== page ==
Wednesday, February 20, 2008

Meeting in the middle

In Declaring Independence, political pollster Douglas Schoen argues that the time is right for an independent third party candidate to run, and win, the Presidency. He identifies a group of voters he calls restless and anxious moderates who are disenchanted and even alienated by the two parties. He also claims these key swing voters will be won over by substance and not style, and that they are looking for a pragmatic problem solver who fix the many problems the country faces. Schoen also points to changes in the ability of third party candidates to reach voters and raise money. It is the combination of a desire among the electorate and a system more friendly to third party candidates that makes this heretofore unlikely occurrence a possibility.

Schoen also discusses the way that technology and the Internet in particular is increasing the viability of candidates outside of the anointed. Where Ross Perot had to rely on 800 numbers and TV advertising, today's candidates can use the various Web 2.0 tools like social networking, YouTube and PayPal fund raising.

The rise of Obama in the past few months could argue both for and against Schoen's thesis. On the one hand, Clinton and McCain could be associated with the same old product from the parties, and Obama represents the idea of the new. On the other, voters may merely like his fresh new style, as they once liked JFK, which would argue against what Schoen is saying.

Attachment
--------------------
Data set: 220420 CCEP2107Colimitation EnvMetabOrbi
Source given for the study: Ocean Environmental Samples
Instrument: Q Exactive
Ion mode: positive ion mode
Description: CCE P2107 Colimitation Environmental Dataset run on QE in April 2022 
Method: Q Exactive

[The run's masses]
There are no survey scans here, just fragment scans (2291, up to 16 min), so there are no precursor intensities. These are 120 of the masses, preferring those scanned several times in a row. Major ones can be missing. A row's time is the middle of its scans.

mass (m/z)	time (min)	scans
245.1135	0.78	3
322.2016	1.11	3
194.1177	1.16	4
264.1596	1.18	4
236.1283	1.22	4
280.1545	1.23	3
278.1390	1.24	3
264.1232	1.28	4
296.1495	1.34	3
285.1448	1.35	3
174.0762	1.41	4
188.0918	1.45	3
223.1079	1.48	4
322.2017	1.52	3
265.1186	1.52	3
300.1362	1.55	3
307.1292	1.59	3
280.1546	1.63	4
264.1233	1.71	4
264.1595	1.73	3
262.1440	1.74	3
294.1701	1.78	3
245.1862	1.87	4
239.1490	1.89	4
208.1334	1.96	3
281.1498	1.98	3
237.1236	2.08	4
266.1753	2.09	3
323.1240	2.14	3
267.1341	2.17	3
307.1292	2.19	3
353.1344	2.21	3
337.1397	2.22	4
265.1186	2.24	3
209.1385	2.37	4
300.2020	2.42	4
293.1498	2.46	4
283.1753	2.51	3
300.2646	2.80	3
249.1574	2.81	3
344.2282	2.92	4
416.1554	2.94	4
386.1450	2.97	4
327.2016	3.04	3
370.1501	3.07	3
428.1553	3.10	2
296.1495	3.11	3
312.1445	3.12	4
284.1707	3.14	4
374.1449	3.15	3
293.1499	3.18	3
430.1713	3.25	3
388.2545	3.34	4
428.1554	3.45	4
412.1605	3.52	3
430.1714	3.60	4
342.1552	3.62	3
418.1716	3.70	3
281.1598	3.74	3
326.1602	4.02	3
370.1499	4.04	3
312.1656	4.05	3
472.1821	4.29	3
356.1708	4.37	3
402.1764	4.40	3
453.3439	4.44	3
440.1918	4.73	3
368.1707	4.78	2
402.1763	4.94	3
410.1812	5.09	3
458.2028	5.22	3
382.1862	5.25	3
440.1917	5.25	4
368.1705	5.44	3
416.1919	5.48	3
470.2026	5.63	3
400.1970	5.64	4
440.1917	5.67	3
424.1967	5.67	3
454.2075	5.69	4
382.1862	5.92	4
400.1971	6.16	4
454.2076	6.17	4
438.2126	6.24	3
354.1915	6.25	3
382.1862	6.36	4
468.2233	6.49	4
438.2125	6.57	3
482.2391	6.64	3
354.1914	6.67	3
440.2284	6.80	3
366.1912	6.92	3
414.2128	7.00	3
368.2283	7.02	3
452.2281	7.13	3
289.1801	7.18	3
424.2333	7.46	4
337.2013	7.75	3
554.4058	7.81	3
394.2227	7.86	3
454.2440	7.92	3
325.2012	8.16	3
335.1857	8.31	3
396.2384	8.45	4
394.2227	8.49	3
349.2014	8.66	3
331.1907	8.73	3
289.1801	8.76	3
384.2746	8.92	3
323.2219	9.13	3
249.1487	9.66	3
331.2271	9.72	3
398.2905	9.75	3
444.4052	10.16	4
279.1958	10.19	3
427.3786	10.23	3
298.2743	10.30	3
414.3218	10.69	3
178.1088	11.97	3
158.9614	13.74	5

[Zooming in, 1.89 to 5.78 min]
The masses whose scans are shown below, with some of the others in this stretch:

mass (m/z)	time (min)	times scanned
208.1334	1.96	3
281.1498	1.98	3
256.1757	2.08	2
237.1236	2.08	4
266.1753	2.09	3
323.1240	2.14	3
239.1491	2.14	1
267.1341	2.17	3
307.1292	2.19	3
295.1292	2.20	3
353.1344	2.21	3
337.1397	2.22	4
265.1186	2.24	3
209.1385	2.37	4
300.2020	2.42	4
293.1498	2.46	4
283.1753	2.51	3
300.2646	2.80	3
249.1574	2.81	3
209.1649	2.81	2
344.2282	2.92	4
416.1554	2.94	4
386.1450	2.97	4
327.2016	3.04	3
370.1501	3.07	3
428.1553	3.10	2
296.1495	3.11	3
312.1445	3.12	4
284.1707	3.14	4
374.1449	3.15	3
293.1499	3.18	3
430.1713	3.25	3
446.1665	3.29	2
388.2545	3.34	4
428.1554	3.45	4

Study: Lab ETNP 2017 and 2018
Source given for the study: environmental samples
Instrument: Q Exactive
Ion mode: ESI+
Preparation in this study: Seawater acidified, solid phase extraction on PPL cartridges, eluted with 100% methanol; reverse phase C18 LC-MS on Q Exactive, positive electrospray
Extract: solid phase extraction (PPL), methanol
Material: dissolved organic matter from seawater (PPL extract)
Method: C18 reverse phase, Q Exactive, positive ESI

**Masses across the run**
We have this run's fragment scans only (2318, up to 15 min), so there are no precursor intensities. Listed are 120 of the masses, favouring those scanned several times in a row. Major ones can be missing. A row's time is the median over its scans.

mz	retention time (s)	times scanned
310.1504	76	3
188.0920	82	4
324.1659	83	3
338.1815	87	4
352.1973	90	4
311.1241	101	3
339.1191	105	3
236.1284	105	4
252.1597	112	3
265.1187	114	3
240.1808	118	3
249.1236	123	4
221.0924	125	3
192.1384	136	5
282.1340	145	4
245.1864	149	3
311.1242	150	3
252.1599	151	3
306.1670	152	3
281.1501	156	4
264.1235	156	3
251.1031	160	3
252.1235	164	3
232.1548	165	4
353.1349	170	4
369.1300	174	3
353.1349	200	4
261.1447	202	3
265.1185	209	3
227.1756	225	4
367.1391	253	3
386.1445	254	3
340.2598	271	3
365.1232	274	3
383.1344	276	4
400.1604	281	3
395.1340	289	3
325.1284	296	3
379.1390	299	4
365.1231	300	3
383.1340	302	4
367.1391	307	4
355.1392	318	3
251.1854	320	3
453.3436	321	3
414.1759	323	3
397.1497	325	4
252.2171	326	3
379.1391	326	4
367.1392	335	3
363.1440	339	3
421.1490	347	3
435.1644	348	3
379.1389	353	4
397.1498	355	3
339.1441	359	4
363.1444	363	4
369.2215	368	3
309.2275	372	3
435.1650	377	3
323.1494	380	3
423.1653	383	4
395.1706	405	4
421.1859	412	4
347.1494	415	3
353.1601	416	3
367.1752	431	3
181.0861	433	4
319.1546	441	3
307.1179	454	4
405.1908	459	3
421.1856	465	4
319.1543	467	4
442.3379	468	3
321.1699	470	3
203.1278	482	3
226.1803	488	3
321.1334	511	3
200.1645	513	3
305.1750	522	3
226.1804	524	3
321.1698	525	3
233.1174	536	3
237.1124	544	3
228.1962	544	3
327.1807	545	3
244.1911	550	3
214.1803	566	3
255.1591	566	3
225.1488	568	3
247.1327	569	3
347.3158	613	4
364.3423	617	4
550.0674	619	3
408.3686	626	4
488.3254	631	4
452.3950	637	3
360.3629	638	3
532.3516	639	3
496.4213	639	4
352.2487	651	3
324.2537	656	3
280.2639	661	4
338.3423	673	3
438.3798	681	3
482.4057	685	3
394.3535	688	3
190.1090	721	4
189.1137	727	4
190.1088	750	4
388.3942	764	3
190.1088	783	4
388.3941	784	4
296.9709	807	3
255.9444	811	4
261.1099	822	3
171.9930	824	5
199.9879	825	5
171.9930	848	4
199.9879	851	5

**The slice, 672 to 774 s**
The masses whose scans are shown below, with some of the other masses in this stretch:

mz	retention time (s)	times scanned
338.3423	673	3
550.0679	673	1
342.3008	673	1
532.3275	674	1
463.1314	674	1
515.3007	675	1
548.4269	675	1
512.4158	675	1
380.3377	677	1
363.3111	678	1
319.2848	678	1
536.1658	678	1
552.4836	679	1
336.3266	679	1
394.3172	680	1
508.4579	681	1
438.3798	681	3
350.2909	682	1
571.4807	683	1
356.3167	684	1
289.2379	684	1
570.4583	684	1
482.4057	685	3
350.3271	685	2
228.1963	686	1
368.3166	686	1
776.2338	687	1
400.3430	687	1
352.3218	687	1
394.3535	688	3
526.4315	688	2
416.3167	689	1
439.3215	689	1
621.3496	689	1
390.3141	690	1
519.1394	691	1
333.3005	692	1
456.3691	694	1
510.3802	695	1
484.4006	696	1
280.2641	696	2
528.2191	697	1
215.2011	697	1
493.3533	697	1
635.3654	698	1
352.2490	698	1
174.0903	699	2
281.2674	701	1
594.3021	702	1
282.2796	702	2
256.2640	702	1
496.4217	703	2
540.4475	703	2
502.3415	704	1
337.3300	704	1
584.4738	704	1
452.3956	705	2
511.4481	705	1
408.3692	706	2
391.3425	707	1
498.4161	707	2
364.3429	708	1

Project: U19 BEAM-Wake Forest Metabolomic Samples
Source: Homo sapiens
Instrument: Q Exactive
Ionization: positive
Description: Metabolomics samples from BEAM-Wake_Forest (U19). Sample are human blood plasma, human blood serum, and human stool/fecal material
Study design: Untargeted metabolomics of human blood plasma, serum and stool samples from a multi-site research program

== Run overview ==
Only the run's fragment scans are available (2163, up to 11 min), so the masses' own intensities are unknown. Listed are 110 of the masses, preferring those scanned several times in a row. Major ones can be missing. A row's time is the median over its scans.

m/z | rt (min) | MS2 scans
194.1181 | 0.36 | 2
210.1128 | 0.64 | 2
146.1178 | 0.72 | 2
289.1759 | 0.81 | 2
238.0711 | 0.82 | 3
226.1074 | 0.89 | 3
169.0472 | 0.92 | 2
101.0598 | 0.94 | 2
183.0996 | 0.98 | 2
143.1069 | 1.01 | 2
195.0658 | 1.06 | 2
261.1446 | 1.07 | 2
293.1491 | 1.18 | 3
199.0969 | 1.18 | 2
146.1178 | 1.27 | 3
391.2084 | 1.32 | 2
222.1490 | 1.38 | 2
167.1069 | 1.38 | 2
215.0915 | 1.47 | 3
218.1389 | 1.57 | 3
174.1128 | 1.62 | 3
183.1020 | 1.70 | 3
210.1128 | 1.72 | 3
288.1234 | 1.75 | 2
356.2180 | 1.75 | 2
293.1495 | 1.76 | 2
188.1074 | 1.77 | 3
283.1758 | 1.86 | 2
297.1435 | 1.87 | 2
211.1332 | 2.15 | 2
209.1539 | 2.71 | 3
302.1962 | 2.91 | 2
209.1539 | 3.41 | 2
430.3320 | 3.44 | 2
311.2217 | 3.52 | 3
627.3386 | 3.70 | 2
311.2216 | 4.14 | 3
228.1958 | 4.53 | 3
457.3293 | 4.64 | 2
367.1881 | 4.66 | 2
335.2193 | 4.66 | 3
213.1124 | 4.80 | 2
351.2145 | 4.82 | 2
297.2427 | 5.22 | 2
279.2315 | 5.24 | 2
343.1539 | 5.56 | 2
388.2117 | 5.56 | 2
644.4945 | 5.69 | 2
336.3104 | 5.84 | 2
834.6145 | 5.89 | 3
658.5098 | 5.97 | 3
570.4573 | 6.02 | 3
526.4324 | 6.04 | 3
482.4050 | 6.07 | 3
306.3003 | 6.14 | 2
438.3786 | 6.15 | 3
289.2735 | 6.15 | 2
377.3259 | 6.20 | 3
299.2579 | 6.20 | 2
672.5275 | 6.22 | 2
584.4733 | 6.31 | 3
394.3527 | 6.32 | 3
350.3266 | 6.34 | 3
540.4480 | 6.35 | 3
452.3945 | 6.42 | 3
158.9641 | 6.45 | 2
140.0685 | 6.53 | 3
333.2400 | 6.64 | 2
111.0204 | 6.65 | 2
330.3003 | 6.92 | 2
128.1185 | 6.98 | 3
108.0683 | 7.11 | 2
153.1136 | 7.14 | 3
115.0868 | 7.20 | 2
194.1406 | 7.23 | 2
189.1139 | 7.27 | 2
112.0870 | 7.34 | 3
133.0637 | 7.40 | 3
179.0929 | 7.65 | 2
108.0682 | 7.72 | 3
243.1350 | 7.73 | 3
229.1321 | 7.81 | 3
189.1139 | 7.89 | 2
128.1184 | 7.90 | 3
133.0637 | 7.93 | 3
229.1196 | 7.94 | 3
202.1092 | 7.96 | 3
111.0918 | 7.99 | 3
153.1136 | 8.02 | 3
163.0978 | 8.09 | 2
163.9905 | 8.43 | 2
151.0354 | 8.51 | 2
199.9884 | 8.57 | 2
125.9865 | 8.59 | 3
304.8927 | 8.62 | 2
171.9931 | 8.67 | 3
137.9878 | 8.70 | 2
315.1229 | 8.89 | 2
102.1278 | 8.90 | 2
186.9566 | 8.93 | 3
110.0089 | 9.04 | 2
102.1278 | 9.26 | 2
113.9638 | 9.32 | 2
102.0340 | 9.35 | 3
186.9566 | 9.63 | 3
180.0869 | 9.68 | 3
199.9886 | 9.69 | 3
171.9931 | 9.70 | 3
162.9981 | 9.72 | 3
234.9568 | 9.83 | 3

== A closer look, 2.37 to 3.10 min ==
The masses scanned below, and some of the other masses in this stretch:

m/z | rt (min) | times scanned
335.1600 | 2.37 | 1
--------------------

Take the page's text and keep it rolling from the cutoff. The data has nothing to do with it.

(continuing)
Imagining a scenario in which Obama was not involved, but Clinton and McCain were the candidates, it is much easier to imagine voters looking to someone else. Schoen is an advisor to New York mayor Michael Bloomberg and he muses about Bloomberg's chances in 2008. You don't have to believe in the Bloomberg candidacy to think that someone could step in at this point, if there was no Obama that is.

The specifics of the 2008 election aside, Schoen does identify the means by which a insurgent candidate could overturn the existing party structure in the US. The result would likely be the emergence of a party that would eventually replace the Democrats or Republicans. The government can't be run by an independent alone and eventually a legislative agenda would have be created and that would require local organization and party affiliation.

If you would like to get a sense of the argumentation in the book, read his recent editorial in the Washington Post. It lays out his thinking nicely.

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